In the final week of October, Dr. Bill Mason celebrated turning 96 years old. But instead of blowing out the candles on a cake, he reached for a barbell in a CrossFit gym.
Two years earlier, Mason suffered a mini-stroke. His brain functions were ok, but his movement was impaired. From then on, he had to rely on a cane to move. The retired doctor was in need of “something to do that occupies [his] time, is interesting, and that [he] can do.” His son trained at CrossFit 782 in Charlottetown, Canada, and so Mason thought that he’d give it a shot.
After around just five weeks of training in the gym’s “Prime Time” classes — training sessions for seniors — he was already seeing a noticeable improvement in his physical strength. It allowed him to be more capable on his feet. He didn’t even need his cane.
Check out the interview with Mason, as well as his CrossFit coach Mike Ives — a co-owner CrossFit 782 — from CBC Prince Edward Island’s Facebook page:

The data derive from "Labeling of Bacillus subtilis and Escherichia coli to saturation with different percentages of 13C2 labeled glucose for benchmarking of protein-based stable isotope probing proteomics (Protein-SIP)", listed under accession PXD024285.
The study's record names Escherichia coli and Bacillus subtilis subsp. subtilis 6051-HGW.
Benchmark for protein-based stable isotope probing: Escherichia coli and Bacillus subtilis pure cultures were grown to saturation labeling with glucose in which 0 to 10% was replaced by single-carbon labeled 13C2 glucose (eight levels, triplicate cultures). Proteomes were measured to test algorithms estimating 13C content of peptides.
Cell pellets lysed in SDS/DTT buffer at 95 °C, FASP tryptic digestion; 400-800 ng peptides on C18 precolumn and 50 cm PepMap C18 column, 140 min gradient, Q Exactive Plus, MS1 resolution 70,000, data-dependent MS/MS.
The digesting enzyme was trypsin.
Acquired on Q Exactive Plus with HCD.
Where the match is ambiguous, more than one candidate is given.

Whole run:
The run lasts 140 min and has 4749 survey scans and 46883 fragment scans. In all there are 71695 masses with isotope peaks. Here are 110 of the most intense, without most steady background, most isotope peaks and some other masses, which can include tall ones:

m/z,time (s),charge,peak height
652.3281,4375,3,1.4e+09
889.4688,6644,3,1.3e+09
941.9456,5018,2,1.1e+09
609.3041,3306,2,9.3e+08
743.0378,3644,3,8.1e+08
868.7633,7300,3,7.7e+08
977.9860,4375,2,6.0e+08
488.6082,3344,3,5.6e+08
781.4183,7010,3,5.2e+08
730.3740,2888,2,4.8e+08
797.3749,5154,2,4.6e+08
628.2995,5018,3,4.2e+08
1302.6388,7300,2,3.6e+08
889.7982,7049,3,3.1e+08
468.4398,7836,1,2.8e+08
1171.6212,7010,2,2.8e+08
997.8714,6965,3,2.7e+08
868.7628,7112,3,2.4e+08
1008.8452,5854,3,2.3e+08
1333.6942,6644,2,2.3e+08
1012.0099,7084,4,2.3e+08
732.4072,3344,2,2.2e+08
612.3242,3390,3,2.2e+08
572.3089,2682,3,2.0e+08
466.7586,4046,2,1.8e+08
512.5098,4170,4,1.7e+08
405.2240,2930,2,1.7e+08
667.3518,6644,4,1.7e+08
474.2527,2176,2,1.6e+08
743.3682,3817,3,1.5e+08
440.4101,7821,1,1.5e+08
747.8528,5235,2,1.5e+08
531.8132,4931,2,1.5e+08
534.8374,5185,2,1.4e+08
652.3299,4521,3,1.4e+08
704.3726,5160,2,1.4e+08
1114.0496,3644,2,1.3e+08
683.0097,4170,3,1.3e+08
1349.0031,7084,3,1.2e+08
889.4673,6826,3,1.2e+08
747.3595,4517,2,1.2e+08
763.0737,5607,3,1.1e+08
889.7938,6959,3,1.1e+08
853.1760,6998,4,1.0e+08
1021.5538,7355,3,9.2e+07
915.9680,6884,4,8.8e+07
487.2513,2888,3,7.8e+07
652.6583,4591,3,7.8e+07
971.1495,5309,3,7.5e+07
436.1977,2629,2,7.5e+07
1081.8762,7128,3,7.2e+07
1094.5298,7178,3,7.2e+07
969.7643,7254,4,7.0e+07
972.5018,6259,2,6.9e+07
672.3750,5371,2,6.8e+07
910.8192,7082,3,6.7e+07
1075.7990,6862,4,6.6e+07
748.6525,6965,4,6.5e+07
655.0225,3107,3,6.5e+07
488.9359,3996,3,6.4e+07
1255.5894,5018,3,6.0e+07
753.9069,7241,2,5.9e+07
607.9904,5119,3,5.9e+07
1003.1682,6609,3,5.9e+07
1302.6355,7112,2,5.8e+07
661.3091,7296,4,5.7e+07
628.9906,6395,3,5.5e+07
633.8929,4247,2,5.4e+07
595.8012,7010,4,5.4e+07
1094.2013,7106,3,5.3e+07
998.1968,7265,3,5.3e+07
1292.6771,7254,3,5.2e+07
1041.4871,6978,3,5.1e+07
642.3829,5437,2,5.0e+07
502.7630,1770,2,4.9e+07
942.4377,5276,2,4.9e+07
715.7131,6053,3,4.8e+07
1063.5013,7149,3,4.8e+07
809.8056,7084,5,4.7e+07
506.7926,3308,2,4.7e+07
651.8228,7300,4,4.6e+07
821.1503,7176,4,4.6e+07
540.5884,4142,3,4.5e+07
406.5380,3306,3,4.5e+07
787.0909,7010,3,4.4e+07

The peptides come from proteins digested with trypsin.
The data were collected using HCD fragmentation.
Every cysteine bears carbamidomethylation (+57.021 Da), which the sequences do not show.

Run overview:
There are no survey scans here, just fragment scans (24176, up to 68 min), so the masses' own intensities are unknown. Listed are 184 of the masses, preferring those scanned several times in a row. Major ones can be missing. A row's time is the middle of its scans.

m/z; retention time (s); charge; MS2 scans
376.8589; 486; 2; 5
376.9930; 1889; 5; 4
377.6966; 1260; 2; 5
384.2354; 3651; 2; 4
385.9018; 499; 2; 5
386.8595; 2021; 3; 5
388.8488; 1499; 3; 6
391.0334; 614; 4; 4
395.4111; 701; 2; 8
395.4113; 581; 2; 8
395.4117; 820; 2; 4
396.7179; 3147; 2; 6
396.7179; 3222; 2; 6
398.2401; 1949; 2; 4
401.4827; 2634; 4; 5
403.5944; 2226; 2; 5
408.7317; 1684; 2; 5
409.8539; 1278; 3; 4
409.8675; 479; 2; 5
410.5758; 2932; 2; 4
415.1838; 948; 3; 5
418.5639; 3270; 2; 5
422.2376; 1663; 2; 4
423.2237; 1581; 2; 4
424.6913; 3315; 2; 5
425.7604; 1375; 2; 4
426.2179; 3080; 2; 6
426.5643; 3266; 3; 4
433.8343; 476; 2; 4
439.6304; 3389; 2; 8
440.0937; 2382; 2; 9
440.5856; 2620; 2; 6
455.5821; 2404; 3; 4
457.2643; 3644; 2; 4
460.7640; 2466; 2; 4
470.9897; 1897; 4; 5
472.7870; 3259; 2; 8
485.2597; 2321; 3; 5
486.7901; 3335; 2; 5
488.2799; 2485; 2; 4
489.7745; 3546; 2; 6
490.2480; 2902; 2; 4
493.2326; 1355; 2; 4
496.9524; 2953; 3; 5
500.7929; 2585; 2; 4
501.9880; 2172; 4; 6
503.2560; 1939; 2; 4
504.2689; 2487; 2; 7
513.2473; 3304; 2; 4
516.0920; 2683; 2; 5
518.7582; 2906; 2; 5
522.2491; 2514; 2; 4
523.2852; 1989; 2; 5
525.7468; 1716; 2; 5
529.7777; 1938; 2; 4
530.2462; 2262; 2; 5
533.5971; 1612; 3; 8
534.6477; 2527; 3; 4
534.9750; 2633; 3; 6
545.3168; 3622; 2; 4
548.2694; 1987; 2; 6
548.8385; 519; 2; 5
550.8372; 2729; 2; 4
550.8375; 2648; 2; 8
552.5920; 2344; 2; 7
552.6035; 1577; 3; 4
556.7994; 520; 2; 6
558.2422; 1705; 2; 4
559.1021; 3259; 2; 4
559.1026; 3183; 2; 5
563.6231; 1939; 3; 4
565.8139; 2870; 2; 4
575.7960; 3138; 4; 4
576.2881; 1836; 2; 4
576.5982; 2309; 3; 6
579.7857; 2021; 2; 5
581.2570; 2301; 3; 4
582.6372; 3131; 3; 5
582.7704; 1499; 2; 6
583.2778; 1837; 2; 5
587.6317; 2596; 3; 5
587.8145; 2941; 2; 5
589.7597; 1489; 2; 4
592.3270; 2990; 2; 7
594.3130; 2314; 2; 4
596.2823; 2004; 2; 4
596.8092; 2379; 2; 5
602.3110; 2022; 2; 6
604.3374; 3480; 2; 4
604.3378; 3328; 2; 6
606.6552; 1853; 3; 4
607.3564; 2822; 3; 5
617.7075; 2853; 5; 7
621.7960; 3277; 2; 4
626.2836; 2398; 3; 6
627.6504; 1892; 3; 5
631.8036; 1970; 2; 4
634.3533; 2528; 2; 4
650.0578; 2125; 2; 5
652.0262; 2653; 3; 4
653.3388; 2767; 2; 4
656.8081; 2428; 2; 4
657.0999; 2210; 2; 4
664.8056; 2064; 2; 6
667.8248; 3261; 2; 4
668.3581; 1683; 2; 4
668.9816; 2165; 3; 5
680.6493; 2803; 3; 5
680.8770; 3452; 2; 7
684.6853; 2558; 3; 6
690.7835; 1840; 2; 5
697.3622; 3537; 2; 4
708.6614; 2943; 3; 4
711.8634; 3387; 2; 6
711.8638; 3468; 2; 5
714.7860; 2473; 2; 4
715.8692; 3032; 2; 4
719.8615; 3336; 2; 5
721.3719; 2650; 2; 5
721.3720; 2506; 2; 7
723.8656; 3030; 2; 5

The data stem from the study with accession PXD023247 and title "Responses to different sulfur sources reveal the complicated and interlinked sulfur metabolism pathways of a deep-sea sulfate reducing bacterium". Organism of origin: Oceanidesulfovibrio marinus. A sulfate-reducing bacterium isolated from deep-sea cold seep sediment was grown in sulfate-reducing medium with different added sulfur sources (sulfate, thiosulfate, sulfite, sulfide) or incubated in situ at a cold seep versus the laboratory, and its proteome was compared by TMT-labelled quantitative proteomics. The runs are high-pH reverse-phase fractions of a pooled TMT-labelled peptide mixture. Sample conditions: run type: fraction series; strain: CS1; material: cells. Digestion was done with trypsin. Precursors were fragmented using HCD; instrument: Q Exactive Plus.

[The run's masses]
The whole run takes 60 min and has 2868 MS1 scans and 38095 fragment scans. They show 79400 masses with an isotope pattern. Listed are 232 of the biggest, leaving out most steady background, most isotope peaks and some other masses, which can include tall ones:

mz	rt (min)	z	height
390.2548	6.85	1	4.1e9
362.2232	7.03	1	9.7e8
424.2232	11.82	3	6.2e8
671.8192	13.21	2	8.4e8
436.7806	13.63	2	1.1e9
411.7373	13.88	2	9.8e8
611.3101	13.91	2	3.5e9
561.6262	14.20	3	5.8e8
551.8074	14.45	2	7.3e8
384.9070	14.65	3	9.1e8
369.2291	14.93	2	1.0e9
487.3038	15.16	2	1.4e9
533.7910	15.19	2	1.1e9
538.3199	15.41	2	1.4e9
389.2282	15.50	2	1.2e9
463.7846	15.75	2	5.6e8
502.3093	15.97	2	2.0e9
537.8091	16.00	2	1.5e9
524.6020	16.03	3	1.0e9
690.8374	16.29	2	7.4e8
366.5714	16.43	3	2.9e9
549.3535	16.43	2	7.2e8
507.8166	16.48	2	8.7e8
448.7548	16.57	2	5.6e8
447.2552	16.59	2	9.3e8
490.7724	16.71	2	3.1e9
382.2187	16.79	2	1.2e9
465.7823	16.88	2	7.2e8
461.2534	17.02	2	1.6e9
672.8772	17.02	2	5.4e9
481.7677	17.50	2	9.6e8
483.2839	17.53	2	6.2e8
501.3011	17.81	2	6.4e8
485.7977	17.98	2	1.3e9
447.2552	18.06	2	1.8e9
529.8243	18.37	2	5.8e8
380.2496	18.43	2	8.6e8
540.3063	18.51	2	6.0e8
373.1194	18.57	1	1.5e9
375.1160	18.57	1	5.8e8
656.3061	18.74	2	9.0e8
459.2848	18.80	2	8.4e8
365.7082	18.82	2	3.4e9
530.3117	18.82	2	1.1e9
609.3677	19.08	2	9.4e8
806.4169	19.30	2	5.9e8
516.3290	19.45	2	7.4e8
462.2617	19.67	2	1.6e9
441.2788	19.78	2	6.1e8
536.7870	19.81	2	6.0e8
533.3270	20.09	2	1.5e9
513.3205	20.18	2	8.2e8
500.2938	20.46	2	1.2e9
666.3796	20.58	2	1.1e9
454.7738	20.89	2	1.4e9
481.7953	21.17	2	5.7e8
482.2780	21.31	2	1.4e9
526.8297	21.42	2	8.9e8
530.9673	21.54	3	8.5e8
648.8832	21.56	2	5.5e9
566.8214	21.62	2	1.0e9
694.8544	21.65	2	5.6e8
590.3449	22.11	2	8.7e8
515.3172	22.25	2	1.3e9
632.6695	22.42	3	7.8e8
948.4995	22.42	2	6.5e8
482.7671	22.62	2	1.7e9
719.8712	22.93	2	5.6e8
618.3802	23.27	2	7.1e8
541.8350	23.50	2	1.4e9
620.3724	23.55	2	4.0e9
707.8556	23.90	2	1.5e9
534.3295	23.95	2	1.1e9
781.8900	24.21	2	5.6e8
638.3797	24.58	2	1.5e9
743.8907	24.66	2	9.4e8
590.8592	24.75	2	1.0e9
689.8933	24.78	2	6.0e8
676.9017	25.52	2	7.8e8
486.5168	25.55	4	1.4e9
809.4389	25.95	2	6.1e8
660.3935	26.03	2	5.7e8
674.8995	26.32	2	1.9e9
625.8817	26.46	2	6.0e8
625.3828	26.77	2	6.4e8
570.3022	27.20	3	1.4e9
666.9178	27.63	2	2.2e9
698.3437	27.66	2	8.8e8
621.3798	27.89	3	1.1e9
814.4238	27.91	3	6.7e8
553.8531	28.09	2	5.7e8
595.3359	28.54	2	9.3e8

[Related: The Ultimate Guide To Strength Sports For Masters Athletes]
Mason’s effort in the gym doesn’t go unnoticed by the other seniors in the “Prime Time” classes. According to Ives, one classmate who is 26 years younger than Mason looks to him as inspiration to remain physically active for the next several decades. Ives himself echoed that sentiment saying.
I just turned 52, and I look to [Mason] and I say, okay, well I’ve got 44 more years in me when you look at someone like that — hopefully.
View this post on Instagram
Mason’s future plans are to continue with the effective workouts that involve light dumbbell workouts like overhead presses, supported sit-ups with an abdominal pad, push-ups, pull-ups, and even rowing on an ergometer for some cardio.
When all is said and done with his training, Mason says that he’s ready for a rest. We’d say he’s more than earned one.
Featured image: @crossfit on Instagram